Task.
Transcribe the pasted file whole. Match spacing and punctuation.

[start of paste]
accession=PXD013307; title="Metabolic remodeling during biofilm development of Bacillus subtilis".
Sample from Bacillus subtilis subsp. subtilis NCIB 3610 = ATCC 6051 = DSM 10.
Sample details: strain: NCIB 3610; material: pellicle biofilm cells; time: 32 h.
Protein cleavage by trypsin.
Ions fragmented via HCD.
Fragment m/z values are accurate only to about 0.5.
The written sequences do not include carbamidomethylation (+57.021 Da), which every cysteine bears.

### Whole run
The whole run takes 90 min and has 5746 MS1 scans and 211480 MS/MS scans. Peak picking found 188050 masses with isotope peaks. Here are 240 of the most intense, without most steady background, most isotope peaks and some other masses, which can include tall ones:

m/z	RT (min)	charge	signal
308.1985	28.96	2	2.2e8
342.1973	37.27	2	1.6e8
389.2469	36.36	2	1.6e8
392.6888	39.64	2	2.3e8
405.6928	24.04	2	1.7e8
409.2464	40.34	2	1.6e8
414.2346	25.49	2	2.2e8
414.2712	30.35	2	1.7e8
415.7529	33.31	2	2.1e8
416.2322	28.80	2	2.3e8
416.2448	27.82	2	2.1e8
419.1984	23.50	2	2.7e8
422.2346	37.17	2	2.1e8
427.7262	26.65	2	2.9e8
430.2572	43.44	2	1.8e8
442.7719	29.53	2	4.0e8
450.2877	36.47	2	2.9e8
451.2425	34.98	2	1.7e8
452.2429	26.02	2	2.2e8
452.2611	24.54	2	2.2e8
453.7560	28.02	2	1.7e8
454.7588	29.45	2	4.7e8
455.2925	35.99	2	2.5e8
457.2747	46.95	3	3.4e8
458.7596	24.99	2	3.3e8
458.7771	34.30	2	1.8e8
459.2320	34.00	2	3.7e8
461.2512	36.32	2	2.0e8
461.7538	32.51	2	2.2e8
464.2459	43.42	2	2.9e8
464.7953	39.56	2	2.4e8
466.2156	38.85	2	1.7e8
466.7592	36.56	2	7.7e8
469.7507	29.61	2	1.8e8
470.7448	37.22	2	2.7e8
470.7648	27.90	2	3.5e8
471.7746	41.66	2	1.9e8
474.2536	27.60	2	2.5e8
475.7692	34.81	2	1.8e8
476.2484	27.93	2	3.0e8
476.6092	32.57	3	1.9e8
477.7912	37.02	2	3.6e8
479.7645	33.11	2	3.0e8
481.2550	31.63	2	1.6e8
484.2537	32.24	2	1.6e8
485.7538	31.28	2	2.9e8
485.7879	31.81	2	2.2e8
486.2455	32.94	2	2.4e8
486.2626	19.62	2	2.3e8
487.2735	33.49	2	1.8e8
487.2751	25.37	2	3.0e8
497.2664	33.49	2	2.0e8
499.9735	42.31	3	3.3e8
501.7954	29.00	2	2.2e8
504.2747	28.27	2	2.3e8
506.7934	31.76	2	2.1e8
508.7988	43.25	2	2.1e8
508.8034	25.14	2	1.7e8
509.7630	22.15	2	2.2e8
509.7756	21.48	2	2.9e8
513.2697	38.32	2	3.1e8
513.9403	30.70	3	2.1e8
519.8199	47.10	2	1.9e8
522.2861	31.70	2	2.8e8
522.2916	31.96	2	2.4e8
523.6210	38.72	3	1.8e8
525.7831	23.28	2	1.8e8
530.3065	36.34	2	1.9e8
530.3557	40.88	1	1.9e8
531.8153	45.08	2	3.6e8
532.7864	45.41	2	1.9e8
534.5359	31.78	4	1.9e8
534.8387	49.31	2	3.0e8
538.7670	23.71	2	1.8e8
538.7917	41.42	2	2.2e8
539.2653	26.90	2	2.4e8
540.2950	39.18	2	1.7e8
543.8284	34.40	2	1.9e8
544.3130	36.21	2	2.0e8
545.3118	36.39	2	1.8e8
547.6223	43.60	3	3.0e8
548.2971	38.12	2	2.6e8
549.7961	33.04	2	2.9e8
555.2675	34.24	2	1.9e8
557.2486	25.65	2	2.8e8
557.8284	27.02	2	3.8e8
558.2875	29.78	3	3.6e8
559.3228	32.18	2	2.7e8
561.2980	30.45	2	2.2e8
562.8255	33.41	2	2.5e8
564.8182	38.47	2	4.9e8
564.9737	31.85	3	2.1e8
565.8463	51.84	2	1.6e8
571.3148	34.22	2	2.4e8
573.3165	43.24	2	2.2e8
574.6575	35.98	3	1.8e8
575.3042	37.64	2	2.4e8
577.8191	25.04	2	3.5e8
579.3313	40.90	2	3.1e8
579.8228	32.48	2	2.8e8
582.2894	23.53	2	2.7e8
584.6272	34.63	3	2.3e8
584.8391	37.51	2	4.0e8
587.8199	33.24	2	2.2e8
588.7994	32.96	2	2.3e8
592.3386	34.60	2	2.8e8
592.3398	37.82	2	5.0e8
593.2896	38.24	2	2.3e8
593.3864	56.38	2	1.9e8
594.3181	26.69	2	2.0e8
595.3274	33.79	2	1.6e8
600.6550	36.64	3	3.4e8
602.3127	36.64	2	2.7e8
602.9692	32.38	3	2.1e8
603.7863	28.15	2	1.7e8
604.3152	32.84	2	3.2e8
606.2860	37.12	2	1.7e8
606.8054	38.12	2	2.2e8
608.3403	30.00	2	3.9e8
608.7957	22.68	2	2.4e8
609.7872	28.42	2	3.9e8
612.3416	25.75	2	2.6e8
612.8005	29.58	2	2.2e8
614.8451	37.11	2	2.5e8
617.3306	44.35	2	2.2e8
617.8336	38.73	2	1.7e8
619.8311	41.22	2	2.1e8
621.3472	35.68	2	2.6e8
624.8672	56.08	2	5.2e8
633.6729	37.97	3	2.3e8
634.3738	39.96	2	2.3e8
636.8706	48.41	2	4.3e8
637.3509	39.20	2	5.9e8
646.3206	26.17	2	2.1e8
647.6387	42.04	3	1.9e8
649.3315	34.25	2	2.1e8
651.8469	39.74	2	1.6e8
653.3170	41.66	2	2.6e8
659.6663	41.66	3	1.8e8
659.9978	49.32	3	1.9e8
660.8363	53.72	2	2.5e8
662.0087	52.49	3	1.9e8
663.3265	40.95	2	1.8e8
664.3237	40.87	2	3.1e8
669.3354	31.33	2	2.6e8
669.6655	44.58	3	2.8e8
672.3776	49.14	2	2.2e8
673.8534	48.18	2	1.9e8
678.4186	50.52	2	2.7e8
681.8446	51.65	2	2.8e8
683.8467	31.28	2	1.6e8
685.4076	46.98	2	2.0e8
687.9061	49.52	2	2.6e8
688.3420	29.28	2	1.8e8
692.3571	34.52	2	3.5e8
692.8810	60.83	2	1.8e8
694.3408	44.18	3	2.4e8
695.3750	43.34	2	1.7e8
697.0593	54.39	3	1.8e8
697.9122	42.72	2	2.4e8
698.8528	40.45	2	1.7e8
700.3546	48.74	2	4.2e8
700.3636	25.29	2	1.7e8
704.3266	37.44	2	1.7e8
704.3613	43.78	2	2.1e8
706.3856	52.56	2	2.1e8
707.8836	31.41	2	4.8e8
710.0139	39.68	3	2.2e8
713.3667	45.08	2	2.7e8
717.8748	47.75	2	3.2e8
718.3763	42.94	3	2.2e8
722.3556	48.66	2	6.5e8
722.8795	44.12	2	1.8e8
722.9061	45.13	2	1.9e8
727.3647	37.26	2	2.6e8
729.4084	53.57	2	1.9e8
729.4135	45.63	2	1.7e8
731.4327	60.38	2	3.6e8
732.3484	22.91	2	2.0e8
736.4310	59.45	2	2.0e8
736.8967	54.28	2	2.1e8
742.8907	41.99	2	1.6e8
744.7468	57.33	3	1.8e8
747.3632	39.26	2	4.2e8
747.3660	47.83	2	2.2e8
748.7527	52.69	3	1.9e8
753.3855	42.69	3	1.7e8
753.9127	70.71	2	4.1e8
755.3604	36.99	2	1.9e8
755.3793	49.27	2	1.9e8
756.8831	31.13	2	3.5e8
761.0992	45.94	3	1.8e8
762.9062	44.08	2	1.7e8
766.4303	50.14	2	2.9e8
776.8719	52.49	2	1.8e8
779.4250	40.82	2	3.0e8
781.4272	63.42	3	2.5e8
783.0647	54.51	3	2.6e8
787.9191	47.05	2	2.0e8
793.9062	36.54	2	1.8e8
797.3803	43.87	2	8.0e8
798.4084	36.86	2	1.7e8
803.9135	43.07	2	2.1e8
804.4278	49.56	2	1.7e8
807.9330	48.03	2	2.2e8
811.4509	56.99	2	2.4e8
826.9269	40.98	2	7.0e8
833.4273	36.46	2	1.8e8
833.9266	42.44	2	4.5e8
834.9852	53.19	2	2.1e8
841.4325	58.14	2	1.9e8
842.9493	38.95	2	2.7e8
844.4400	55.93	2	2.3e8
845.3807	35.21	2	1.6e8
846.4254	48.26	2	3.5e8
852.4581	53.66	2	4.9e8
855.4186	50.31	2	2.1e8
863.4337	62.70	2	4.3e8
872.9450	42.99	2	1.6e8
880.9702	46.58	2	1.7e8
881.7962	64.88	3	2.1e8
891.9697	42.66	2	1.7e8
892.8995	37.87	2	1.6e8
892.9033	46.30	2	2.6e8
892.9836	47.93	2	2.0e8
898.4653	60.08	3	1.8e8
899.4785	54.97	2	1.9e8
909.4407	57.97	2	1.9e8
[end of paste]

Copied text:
accession=PXD013307; title="Metabolic remodeling during biofilm development of Bacillus subtilis".
Sample from Bacillus subtilis subsp. subtilis NCIB 3610 = ATCC 6051 = DSM 10.
Sample details: strain: NCIB 3610; material: pellicle biofilm cells; time: 32 h.
Protein cleavage by trypsin.
Ions fragmented via HCD.
Fragment m/z values are accurate only to about 0.5.
The written sequences do not include carbamidomethylation (+57.021 Da), which every cysteine bears.

### Whole run
The whole run takes 90 min and has 5746 MS1 scans and 211480 MS/MS scans. Peak picking found 188050 masses with isotope peaks. Here are 240 of the most intense, without most steady background, most isotope peaks and some other masses, which can include tall ones:

m/z	RT (min)	charge	signal
308.1985	28.96	2	2.2e8
342.1973	37.27	2	1.6e8
389.2469	36.36	2	1.6e8
392.6888	39.64	2	2.3e8
405.6928	24.04	2	1.7e8
409.2464	40.34	2	1.6e8
414.2346	25.49	2	2.2e8
414.2712	30.35	2	1.7e8
415.7529	33.31	2	2.1e8
416.2322	28.80	2	2.3e8
416.2448	27.82	2	2.1e8
419.1984	23.50	2	2.7e8
422.2346	37.17	2	2.1e8
427.7262	26.65	2	2.9e8
430.2572	43.44	2	1.8e8
442.7719	29.53	2	4.0e8
450.2877	36.47	2	2.9e8
451.2425	34.98	2	1.7e8
452.2429	26.02	2	2.2e8
452.2611	24.54	2	2.2e8
453.7560	28.02	2	1.7e8
454.7588	29.45	2	4.7e8
455.2925	35.99	2	2.5e8
457.2747	46.95	3	3.4e8
458.7596	24.99	2	3.3e8
458.7771	34.30	2	1.8e8
459.2320	34.00	2	3.7e8
461.2512	36.32	2	2.0e8
461.7538	32.51	2	2.2e8
464.2459	43.42	2	2.9e8
464.7953	39.56	2	2.4e8
466.2156	38.85	2	1.7e8
466.7592	36.56	2	7.7e8
469.7507	29.61	2	1.8e8
470.7448	37.22	2	2.7e8
470.7648	27.90	2	3.5e8
471.7746	41.66	2	1.9e8
474.2536	27.60	2	2.5e8
475.7692	34.81	2	1.8e8
476.2484	27.93	2	3.0e8
476.6092	32.57	3	1.9e8
477.7912	37.02	2	3.6e8
479.7645	33.11	2	3.0e8
481.2550	31.63	2	1.6e8
484.2537	32.24	2	1.6e8
485.7538	31.28	2	2.9e8
485.7879	31.81	2	2.2e8
486.2455	32.94	2	2.4e8
486.2626	19.62	2	2.3e8
487.2735	33.49	2	1.8e8
487.2751	25.37	2	3.0e8
497.2664	33.49	2	2.0e8
499.9735	42.31	3	3.3e8
501.7954	29.00	2	2.2e8
504.2747	28.27	2	2.3e8
506.7934	31.76	2	2.1e8
508.7988	43.25	2	2.1e8
508.8034	25.14	2	1.7e8
509.7630	22.15	2	2.2e8
509.7756	21.48	2	2.9e8
513.2697	38.32	2	3.1e8
513.9403	30.70	3	2.1e8
519.8199	47.10	2	1.9e8
522.2861	31.70	2	2.8e8
522.2916	31.96	2	2.4e8
523.6210	38.72	3	1.8e8
525.7831	23.28	2	1.8e8
530.3065	36.34	2	1.9e8
530.3557	40.88	1	1.9e8
531.8153	45.08	2	3.6e8
532.7864	45.41	2	1.9e8
534.5359	31.78	4	1.9e8
534.8387	49.31	2	3.0e8
538.7670	23.71	2	1.8e8
538.7917	41.42	2	2.2e8
539.2653	26.90	2	2.4e8
540.2950	39.18	2	1.7e8
543.8284	34.40	2	1.9e8
544.3130	36.21	2	2.0e8
545.3118	36.39	2	1.8e8
547.6223	43.60	3	3.0e8
548.2971	38.12	2	2.6e8
549.7961	33.04	2	2.9e8
555.2675	34.24	2	1.9e8
557.2486	25.65	2	2.8e8
557.8284	27.02	2	3.8e8
558.2875	29.78	3	3.6e8
559.3228	32.18	2	2.7e8
561.2980	30.45	2	2.2e8
562.8255	33.41	2	2.5e8
564.8182	38.47	2	4.9e8
564.9737	31.85	3	2.1e8
565.8463	51.84	2	1.6e8
571.3148	34.22	2	2.4e8
573.3165	43.24	2	2.2e8
574.6575	35.98	3	1.8e8
575.3042	37.64	2	2.4e8
577.8191	25.04	2	3.5e8
579.3313	40.90	2	3.1e8
579.8228	32.48	2	2.8e8
582.2894	23.53	2	2.7e8
584.6272	34.63	3	2.3e8
584.8391	37.51	2	4.0e8
587.8199	33.24	2	2.2e8
588.7994	32.96	2	2.3e8
592.3386	34.60	2	2.8e8
592.3398	37.82	2	5.0e8
593.2896	38.24	2	2.3e8
593.3864	56.38	2	1.9e8
594.3181	26.69	2	2.0e8
595.3274	33.79	2	1.6e8
600.6550	36.64	3	3.4e8
602.3127	36.64	2	2.7e8
602.9692	32.38	3	2.1e8
603.7863	28.15	2	1.7e8
604.3152	32.84	2	3.2e8
606.2860	37.12	2	1.7e8
606.8054	38.12	2	2.2e8
608.3403	30.00	2	3.9e8
608.7957	22.68	2	2.4e8
609.7872	28.42	2	3.9e8
612.3416	25.75	2	2.6e8
612.8005	29.58	2	2.2e8
614.8451	37.11	2	2.5e8
617.3306	44.35	2	2.2e8
617.8336	38.73	2	1.7e8
619.8311	41.22	2	2.1e8
621.3472	35.68	2	2.6e8
624.8672	56.08	2	5.2e8
633.6729	37.97	3	2.3e8
634.3738	39.96	2	2.3e8
636.8706	48.41	2	4.3e8
637.3509	39.20	2	5.9e8
646.3206	26.17	2	2.1e8
647.6387	42.04	3	1.9e8
649.3315	34.25	2	2.1e8
651.8469	39.74	2	1.6e8
653.3170	41.66	2	2.6e8
659.6663	41.66	3	1.8e8
659.9978	49.32	3	1.9e8
660.8363	53.72	2	2.5e8
662.0087	52.49	3	1.9e8
663.3265	40.95	2	1.8e8
664.3237	40.87	2	3.1e8
669.3354	31.33	2	2.6e8
669.6655	44.58	3	2.8e8
672.3776	49.14	2	2.2e8
673.8534	48.18	2	1.9e8
678.4186	50.52	2	2.7e8
681.8446	51.65	2	2.8e8
683.8467	31.28	2	1.6e8
685.4076	46.98	2	2.0e8
687.9061	49.52	2	2.6e8
688.3420	29.28	2	1.8e8
692.3571	34.52	2	3.5e8
692.8810	60.83	2	1.8e8
694.3408	44.18	3	2.4e8
695.3750	43.34	2	1.7e8
697.0593	54.39	3	1.8e8
697.9122	42.72	2	2.4e8
698.8528	40.45	2	1.7e8
700.3546	48.74	2	4.2e8
700.3636	25.29	2	1.7e8
704.3266	37.44	2	1.7e8
704.3613	43.78	2	2.1e8
706.3856	52.56	2	2.1e8
707.8836	31.41	2	4.8e8
710.0139	39.68	3	2.2e8
713.3667	45.08	2	2.7e8
717.8748	47.75	2	3.2e8
718.3763	42.94	3	2.2e8
722.3556	48.66	2	6.5e8
722.8795	44.12	2	1.8e8
722.9061	45.13	2	1.9e8
727.3647	37.26	2	2.6e8
729.4084	53.57	2	1.9e8
729.4135	45.63	2	1.7e8
731.4327	60.38	2	3.6e8
732.3484	22.91	2	2.0e8
736.4310	59.45	2	2.0e8
736.8967	54.28	2	2.1e8
742.8907	41.99	2	1.6e8
744.7468	57.33	3	1.8e8
747.3632	39.26	2	4.2e8
747.3660	47.83	2	2.2e8
748.7527	52.69	3	1.9e8
753.3855	42.69	3	1.7e8
753.9127	70.71	2	4.1e8
755.3604	36.99	2	1.9e8
755.3793	49.27	2	1.9e8
756.8831	31.13	2	3.5e8
761.0992	45.94	3	1.8e8
762.9062	44.08	2	1.7e8
766.4303	50.14	2	2.9e8
776.8719	52.49	2	1.8e8
779.4250	40.82	2	3.0e8
781.4272	63.42	3	2.5e8
783.0647	54.51	3	2.6e8
787.9191	47.05	2	2.0e8
793.9062	36.54	2	1.8e8
797.3803	43.87	2	8.0e8
798.4084	36.86	2	1.7e8
803.9135	43.07	2	2.1e8
804.4278	49.56	2	1.7e8
807.9330	48.03	2	2.2e8
811.4509	56.99	2	2.4e8
826.9269	40.98	2	7.0e8
833.4273	36.46	2	1.8e8
833.9266	42.44	2	4.5e8
834.9852	53.19	2	2.1e8
841.4325	58.14	2	1.9e8
842.9493	38.95	2	2.7e8
844.4400	55.93	2	2.3e8
845.3807	35.21	2	1.6e8
846.4254	48.26	2	3.5e8
852.4581	53.66	2	4.9e8
855.4186	50.31	2	2.1e8
863.4337	62.70	2	4.3e8
872.9450	42.99	2	1.6e8
880.9702	46.58	2	1.7e8
881.7962	64.88	3	2.1e8
891.9697	42.66	2	1.7e8
892.8995	37.87	2	1.6e8
892.9033	46.30	2	2.6e8
892.9836	47.93	2	2.0e8
898.4653	60.08	3	1.8e8
899.4785	54.97	2	1.9e8
909.4407	57.97	2	1.9e8